Wisconsin train crash injures 2 people, spills oil
Slinger, Wis. • A Canadian National Railway Co. train struck another freight train as it rolled through a small village in southeastern Wisconsin, causing cars to derail, injuring two people and spilling thousands of gallons of diesel oil that prompted the evacuation of dozens of homes.
The southbound Canadian National train struck several Wisconsin & Southern Railroad cars around 8:30 p.m. Sunday at a rail crossing in Slinger, according to Patrick Waldron, a Canadian National spokesman.
Three engines and 10 railcars derailed, Slinger Fire Chief Rick Hanke said. Slinger is about 35 miles northwest of Milwaukee.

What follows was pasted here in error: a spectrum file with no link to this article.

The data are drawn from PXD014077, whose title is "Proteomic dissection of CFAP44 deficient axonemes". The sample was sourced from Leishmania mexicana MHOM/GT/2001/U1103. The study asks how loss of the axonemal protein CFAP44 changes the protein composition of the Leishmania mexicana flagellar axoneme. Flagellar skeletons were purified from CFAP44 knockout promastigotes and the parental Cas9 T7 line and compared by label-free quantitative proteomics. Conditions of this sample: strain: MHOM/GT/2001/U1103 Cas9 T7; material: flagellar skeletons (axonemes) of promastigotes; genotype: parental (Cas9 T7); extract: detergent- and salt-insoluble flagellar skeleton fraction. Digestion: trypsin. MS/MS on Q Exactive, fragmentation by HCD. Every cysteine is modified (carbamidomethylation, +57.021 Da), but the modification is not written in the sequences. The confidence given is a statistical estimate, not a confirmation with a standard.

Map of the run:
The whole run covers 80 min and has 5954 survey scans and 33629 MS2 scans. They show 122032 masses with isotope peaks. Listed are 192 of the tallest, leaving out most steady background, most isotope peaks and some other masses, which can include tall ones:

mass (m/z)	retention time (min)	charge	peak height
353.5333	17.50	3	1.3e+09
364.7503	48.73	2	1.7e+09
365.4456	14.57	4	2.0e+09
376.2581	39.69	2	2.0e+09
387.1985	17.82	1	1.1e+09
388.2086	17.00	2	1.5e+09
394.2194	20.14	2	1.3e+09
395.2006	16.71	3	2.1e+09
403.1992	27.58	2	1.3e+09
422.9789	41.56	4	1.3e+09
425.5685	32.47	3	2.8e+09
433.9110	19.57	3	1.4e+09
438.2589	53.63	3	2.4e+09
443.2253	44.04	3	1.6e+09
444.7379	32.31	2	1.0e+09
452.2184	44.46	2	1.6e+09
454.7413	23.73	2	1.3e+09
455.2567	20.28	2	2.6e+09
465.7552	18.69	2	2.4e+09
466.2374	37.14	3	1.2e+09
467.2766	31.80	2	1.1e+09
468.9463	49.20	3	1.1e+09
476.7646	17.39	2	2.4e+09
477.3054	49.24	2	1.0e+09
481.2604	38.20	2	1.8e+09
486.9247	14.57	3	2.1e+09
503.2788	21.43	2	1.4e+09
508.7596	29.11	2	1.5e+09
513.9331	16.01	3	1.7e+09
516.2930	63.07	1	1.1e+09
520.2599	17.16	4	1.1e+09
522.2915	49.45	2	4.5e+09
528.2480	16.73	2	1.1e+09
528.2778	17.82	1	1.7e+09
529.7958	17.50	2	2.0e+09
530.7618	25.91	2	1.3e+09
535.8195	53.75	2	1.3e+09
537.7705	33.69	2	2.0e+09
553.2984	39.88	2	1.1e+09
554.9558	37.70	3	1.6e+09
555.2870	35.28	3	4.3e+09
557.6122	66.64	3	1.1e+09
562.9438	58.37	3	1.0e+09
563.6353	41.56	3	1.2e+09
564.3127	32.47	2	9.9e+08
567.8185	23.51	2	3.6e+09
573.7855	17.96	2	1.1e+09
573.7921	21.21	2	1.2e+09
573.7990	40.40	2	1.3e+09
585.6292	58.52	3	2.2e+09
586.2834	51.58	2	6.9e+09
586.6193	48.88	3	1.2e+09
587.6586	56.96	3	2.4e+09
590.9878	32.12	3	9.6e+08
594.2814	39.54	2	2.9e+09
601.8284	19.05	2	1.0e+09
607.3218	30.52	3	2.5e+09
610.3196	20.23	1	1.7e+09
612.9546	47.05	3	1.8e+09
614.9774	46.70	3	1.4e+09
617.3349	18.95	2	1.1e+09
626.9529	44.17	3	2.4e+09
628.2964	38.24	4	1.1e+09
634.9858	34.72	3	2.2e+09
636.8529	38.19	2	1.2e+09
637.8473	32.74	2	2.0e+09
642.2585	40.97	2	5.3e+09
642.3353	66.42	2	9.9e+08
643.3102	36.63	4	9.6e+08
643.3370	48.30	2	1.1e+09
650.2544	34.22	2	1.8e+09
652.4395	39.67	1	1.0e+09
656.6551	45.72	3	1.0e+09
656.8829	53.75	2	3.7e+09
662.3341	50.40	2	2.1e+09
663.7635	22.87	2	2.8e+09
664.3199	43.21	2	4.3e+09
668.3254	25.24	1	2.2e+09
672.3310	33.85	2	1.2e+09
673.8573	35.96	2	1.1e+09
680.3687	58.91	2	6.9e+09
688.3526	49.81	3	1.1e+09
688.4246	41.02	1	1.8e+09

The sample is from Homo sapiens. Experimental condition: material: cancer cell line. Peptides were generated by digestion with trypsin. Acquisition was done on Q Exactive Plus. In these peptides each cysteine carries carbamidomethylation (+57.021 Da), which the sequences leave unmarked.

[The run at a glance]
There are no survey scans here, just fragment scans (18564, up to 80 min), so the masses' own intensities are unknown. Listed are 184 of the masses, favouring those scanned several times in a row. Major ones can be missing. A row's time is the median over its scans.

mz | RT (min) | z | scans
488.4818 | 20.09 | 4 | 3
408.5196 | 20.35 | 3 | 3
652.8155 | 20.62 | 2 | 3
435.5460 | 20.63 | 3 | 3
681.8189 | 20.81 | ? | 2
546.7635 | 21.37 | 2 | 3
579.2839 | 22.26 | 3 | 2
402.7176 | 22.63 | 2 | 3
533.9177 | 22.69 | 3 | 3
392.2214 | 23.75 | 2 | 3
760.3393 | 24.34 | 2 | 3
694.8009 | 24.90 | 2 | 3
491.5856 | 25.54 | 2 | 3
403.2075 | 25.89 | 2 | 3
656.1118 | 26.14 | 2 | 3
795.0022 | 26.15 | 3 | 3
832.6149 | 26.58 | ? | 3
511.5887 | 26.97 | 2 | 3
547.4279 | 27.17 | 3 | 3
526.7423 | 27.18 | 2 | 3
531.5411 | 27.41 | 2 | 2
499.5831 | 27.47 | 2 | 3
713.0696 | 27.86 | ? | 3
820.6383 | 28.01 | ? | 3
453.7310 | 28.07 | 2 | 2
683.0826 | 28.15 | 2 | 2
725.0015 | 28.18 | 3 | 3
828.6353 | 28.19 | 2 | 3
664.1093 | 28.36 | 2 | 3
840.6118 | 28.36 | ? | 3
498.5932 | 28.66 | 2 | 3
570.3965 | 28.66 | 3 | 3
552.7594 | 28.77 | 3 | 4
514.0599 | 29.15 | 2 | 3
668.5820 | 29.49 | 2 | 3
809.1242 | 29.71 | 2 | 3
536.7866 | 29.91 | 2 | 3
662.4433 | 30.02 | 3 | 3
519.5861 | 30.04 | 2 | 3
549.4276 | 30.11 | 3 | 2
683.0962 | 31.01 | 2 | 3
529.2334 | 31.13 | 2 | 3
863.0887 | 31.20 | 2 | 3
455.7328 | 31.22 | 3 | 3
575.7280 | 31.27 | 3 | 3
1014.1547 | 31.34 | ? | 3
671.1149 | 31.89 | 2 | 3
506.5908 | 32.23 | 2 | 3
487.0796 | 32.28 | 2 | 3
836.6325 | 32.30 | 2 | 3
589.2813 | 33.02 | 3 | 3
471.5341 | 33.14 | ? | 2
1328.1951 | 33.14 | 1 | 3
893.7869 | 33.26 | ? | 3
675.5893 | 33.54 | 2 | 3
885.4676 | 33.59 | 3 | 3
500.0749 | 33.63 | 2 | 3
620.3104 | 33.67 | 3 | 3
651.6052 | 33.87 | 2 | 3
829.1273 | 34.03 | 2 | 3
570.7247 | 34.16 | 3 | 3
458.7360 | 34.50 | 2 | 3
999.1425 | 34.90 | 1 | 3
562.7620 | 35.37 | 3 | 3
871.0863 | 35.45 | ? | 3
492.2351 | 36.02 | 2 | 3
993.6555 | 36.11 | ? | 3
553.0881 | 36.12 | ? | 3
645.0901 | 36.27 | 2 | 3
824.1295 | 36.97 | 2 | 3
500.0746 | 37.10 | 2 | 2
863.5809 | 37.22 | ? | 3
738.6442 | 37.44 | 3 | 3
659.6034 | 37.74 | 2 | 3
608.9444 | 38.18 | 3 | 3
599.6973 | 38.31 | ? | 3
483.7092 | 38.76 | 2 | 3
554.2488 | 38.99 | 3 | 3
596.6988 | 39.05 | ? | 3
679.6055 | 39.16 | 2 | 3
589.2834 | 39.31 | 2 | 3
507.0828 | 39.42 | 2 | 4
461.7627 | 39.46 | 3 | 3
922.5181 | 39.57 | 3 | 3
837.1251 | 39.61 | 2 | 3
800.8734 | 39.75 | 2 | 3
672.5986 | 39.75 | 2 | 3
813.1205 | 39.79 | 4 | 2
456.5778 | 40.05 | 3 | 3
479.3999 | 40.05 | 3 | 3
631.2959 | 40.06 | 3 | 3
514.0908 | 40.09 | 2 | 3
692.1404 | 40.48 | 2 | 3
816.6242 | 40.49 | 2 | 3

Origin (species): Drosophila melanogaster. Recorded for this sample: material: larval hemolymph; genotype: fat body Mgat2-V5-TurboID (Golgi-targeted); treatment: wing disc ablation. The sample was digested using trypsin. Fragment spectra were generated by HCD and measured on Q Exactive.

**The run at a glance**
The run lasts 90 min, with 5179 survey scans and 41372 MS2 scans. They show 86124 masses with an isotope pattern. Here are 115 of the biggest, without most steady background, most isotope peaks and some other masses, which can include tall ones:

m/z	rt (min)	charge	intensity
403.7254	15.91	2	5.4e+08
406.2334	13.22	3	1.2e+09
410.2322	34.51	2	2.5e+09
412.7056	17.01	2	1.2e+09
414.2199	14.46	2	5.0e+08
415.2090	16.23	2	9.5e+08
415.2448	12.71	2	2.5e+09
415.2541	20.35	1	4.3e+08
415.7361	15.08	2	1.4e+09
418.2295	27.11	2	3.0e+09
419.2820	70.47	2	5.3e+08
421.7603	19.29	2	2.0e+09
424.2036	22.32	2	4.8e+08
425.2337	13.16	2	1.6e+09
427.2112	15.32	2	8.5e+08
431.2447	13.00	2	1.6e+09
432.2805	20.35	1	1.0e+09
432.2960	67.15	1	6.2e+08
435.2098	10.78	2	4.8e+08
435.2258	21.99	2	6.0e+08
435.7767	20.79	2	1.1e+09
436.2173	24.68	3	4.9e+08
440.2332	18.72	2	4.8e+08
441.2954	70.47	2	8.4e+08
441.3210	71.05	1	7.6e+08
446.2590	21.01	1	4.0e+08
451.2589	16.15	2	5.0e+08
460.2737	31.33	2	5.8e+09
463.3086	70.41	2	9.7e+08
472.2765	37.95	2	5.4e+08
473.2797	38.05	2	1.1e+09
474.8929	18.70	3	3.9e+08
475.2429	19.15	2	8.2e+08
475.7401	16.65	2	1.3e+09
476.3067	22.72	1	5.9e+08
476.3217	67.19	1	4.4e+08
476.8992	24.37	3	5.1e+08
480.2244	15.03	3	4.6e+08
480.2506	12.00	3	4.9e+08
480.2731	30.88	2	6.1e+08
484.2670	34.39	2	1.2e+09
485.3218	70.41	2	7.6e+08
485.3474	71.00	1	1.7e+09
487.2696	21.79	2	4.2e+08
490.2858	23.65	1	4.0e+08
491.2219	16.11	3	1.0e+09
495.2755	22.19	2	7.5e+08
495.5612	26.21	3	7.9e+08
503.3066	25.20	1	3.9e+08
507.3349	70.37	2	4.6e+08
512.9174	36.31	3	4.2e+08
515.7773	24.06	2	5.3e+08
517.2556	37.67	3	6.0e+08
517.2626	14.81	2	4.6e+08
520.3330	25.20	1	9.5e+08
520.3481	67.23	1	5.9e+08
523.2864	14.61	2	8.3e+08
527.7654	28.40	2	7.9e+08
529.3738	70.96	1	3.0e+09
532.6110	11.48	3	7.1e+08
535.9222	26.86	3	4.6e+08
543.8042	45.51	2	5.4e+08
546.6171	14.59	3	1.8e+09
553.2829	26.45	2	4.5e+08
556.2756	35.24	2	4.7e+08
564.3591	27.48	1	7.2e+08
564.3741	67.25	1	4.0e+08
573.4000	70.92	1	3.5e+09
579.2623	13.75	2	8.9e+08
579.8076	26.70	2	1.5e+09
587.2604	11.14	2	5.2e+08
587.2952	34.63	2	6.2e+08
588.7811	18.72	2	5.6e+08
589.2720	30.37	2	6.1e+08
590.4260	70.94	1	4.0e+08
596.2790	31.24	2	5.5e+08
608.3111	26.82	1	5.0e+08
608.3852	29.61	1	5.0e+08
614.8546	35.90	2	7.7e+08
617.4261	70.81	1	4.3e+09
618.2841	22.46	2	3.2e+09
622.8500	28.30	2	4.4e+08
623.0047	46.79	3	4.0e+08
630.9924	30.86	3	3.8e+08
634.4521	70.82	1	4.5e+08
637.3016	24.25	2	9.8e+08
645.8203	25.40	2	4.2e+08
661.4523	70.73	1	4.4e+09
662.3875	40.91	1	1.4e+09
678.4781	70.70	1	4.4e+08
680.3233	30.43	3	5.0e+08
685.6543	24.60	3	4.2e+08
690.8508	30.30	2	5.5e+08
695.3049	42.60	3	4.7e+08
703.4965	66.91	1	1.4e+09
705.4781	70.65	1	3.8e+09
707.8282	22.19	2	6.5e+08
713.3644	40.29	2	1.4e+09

An engineer and conductor on the Canadian National train were taken to a hospital with injuries that were not life threatening, Waldron said Monday.
About 5,000 gallons of diesel spilled from a locomotive fuel tank, Hanke said. Hazardous materials crews placed booms around the spilled fuel and crews worked to upright the derailed cars Monday morning.
Some 100 people who live near the crash site were evacuated from their homes as a precaution but they were allowed to return around 1:30 a.m. Monday, Hanke said.
The Wisconsin & Southern engineer applied the brakes after an onboard computer sensed something was wrong before the collision, said WSR spokesman Ken Lucht.
"There was an emergency situation prior to impact," Lucht said.
Investigators will interview the crew members and inspect both trains to determine what specifically triggered the sensor, he said.
The Wisconsin & Southern train was headed northbound from Janesville to Horicon, Lucht said. The Canadian National train was southbound from Fond du Lac to Champaign, Illinois, Waldron said.